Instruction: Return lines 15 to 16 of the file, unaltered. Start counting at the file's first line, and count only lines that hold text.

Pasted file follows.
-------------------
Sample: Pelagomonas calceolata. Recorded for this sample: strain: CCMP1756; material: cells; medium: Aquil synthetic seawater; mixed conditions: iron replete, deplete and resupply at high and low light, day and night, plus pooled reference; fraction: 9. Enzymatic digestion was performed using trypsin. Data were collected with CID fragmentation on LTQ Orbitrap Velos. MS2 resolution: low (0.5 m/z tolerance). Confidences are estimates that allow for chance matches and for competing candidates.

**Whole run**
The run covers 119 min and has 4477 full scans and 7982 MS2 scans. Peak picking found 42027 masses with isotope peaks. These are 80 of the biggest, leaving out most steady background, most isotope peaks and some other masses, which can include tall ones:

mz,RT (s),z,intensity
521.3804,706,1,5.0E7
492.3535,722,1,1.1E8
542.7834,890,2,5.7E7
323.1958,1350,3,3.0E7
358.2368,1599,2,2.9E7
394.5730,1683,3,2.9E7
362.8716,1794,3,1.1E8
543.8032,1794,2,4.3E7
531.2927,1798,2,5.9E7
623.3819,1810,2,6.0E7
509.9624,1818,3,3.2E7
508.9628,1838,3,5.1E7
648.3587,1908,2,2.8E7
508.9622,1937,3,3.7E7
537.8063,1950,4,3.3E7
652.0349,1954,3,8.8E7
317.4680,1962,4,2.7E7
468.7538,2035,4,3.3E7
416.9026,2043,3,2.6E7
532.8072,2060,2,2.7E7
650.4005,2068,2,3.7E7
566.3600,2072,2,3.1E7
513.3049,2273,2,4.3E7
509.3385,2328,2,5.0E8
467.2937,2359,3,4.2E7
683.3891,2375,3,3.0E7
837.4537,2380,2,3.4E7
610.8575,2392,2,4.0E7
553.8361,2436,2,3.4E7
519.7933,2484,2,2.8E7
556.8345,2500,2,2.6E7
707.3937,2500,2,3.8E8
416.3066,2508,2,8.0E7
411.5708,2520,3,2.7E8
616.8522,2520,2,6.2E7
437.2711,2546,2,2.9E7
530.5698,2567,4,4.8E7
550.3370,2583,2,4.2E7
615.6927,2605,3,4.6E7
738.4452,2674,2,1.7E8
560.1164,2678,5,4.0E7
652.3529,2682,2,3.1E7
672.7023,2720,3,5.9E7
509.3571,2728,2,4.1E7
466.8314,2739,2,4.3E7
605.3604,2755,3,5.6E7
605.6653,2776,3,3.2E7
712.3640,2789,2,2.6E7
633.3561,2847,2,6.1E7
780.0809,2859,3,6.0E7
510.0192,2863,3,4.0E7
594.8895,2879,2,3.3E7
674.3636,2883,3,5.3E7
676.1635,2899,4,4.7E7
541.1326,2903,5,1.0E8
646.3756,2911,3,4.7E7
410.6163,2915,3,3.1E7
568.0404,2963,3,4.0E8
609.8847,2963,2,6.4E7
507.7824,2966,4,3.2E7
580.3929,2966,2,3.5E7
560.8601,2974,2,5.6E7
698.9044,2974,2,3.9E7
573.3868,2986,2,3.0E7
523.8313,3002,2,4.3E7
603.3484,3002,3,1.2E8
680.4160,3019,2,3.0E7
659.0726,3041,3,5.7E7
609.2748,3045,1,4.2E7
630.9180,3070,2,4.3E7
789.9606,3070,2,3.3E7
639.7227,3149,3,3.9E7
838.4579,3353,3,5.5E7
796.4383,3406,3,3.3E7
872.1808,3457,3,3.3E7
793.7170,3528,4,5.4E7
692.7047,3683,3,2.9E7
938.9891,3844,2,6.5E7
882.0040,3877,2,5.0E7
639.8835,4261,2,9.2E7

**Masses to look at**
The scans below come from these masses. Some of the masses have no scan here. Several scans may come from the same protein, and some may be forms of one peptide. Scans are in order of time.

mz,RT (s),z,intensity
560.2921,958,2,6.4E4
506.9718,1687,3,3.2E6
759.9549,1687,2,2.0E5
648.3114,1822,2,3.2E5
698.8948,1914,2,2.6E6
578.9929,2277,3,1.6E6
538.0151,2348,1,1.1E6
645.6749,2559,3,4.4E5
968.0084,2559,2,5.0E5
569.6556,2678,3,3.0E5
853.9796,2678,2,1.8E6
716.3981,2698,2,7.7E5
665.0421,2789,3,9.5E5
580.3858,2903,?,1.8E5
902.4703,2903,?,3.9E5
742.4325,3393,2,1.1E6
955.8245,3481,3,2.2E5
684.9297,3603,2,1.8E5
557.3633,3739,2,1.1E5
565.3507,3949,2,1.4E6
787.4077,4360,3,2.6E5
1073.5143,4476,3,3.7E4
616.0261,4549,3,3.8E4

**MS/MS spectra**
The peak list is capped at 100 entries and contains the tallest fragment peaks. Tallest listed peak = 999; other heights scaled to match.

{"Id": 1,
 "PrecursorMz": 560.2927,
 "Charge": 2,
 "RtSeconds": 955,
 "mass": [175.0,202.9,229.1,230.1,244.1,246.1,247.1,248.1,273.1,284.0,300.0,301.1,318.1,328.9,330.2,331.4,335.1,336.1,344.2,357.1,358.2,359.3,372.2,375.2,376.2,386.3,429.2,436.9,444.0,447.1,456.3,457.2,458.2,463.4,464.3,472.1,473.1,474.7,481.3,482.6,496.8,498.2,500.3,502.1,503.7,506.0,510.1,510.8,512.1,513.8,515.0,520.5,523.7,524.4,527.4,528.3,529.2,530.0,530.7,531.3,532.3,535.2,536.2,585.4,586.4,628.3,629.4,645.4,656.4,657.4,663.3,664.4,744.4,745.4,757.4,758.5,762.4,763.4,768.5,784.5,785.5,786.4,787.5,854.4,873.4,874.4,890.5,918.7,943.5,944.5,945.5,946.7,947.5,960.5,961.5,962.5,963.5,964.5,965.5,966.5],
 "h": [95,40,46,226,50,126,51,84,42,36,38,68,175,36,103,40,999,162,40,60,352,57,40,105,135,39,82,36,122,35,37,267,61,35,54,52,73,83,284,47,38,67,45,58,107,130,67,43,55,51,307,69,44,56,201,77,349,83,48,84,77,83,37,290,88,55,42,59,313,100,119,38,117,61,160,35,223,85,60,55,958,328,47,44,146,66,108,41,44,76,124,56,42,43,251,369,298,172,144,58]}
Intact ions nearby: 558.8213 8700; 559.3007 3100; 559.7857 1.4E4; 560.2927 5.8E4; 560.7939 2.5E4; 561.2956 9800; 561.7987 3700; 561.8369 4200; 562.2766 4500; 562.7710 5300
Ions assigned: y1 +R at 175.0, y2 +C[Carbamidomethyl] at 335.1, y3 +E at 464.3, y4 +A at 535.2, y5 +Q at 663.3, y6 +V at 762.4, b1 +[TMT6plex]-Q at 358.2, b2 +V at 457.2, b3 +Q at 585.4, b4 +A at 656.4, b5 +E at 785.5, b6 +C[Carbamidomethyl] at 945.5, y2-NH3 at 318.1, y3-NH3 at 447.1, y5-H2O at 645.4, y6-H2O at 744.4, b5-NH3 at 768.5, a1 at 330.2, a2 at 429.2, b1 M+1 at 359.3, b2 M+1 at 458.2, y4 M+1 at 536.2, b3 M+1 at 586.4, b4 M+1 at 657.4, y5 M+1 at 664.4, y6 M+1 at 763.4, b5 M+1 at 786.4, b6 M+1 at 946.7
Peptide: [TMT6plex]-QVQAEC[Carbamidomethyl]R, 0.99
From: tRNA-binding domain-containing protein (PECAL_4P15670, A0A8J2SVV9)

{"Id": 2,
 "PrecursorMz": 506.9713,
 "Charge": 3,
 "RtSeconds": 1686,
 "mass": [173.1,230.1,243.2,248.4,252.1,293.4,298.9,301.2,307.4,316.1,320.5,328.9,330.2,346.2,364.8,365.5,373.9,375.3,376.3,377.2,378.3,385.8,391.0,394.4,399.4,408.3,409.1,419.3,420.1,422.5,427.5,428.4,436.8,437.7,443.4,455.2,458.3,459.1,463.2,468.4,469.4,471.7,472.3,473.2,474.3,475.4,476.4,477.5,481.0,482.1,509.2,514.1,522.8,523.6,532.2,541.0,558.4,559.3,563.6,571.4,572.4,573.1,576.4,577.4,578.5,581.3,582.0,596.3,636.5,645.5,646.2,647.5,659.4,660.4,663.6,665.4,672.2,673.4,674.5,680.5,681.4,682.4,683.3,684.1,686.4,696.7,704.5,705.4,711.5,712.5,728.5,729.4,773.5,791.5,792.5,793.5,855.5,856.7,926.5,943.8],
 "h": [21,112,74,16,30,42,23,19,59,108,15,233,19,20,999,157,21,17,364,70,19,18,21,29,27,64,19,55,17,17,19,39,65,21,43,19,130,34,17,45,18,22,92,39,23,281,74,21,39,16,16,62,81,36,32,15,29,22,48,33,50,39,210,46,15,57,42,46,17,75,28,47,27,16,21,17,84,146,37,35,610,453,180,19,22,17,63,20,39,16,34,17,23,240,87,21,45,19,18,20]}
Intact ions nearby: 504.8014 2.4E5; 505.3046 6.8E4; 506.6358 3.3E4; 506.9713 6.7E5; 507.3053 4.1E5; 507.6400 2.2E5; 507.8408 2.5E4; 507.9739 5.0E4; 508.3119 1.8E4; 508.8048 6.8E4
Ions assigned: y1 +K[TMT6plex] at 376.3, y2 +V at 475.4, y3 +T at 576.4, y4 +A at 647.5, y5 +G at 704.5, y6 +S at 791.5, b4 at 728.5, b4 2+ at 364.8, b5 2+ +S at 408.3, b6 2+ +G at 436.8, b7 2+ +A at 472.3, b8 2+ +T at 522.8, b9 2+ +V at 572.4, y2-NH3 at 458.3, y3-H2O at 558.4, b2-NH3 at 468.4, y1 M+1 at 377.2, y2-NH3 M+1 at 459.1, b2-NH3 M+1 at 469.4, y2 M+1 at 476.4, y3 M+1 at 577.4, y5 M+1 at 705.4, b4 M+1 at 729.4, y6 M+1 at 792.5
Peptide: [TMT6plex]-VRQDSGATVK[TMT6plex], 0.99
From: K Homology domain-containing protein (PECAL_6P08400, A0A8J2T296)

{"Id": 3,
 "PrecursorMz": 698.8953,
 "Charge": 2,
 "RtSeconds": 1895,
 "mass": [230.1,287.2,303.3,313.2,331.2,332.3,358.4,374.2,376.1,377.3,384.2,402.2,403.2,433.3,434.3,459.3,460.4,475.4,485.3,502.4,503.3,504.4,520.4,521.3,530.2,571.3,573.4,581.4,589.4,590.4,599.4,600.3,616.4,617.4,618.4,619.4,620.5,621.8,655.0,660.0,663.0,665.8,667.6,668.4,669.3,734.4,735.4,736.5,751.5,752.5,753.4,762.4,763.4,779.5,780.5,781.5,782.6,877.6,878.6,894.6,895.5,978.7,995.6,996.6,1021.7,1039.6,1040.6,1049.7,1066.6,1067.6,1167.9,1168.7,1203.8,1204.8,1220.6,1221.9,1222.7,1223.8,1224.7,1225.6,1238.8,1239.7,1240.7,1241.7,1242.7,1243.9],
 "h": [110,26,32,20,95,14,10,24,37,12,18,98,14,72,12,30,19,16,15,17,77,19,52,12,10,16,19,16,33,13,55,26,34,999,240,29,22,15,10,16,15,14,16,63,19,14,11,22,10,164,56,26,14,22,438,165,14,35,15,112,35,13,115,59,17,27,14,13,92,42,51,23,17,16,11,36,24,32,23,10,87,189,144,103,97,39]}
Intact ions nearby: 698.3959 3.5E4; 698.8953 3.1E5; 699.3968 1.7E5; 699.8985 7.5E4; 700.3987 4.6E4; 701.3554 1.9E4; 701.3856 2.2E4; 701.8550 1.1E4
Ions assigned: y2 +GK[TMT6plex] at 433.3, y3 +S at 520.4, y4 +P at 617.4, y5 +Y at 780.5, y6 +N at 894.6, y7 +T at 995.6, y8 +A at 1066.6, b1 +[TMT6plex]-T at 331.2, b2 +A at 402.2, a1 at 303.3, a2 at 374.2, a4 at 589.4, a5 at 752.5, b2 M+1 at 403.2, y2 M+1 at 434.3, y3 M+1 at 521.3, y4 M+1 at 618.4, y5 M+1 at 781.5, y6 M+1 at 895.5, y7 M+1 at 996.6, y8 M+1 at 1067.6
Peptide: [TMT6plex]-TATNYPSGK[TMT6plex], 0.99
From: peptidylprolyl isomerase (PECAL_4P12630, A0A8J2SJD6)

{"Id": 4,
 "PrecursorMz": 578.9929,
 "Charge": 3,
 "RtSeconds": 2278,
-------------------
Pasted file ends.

509.9624,1818,3,3.2E7
508.9628,1838,3,5.1E7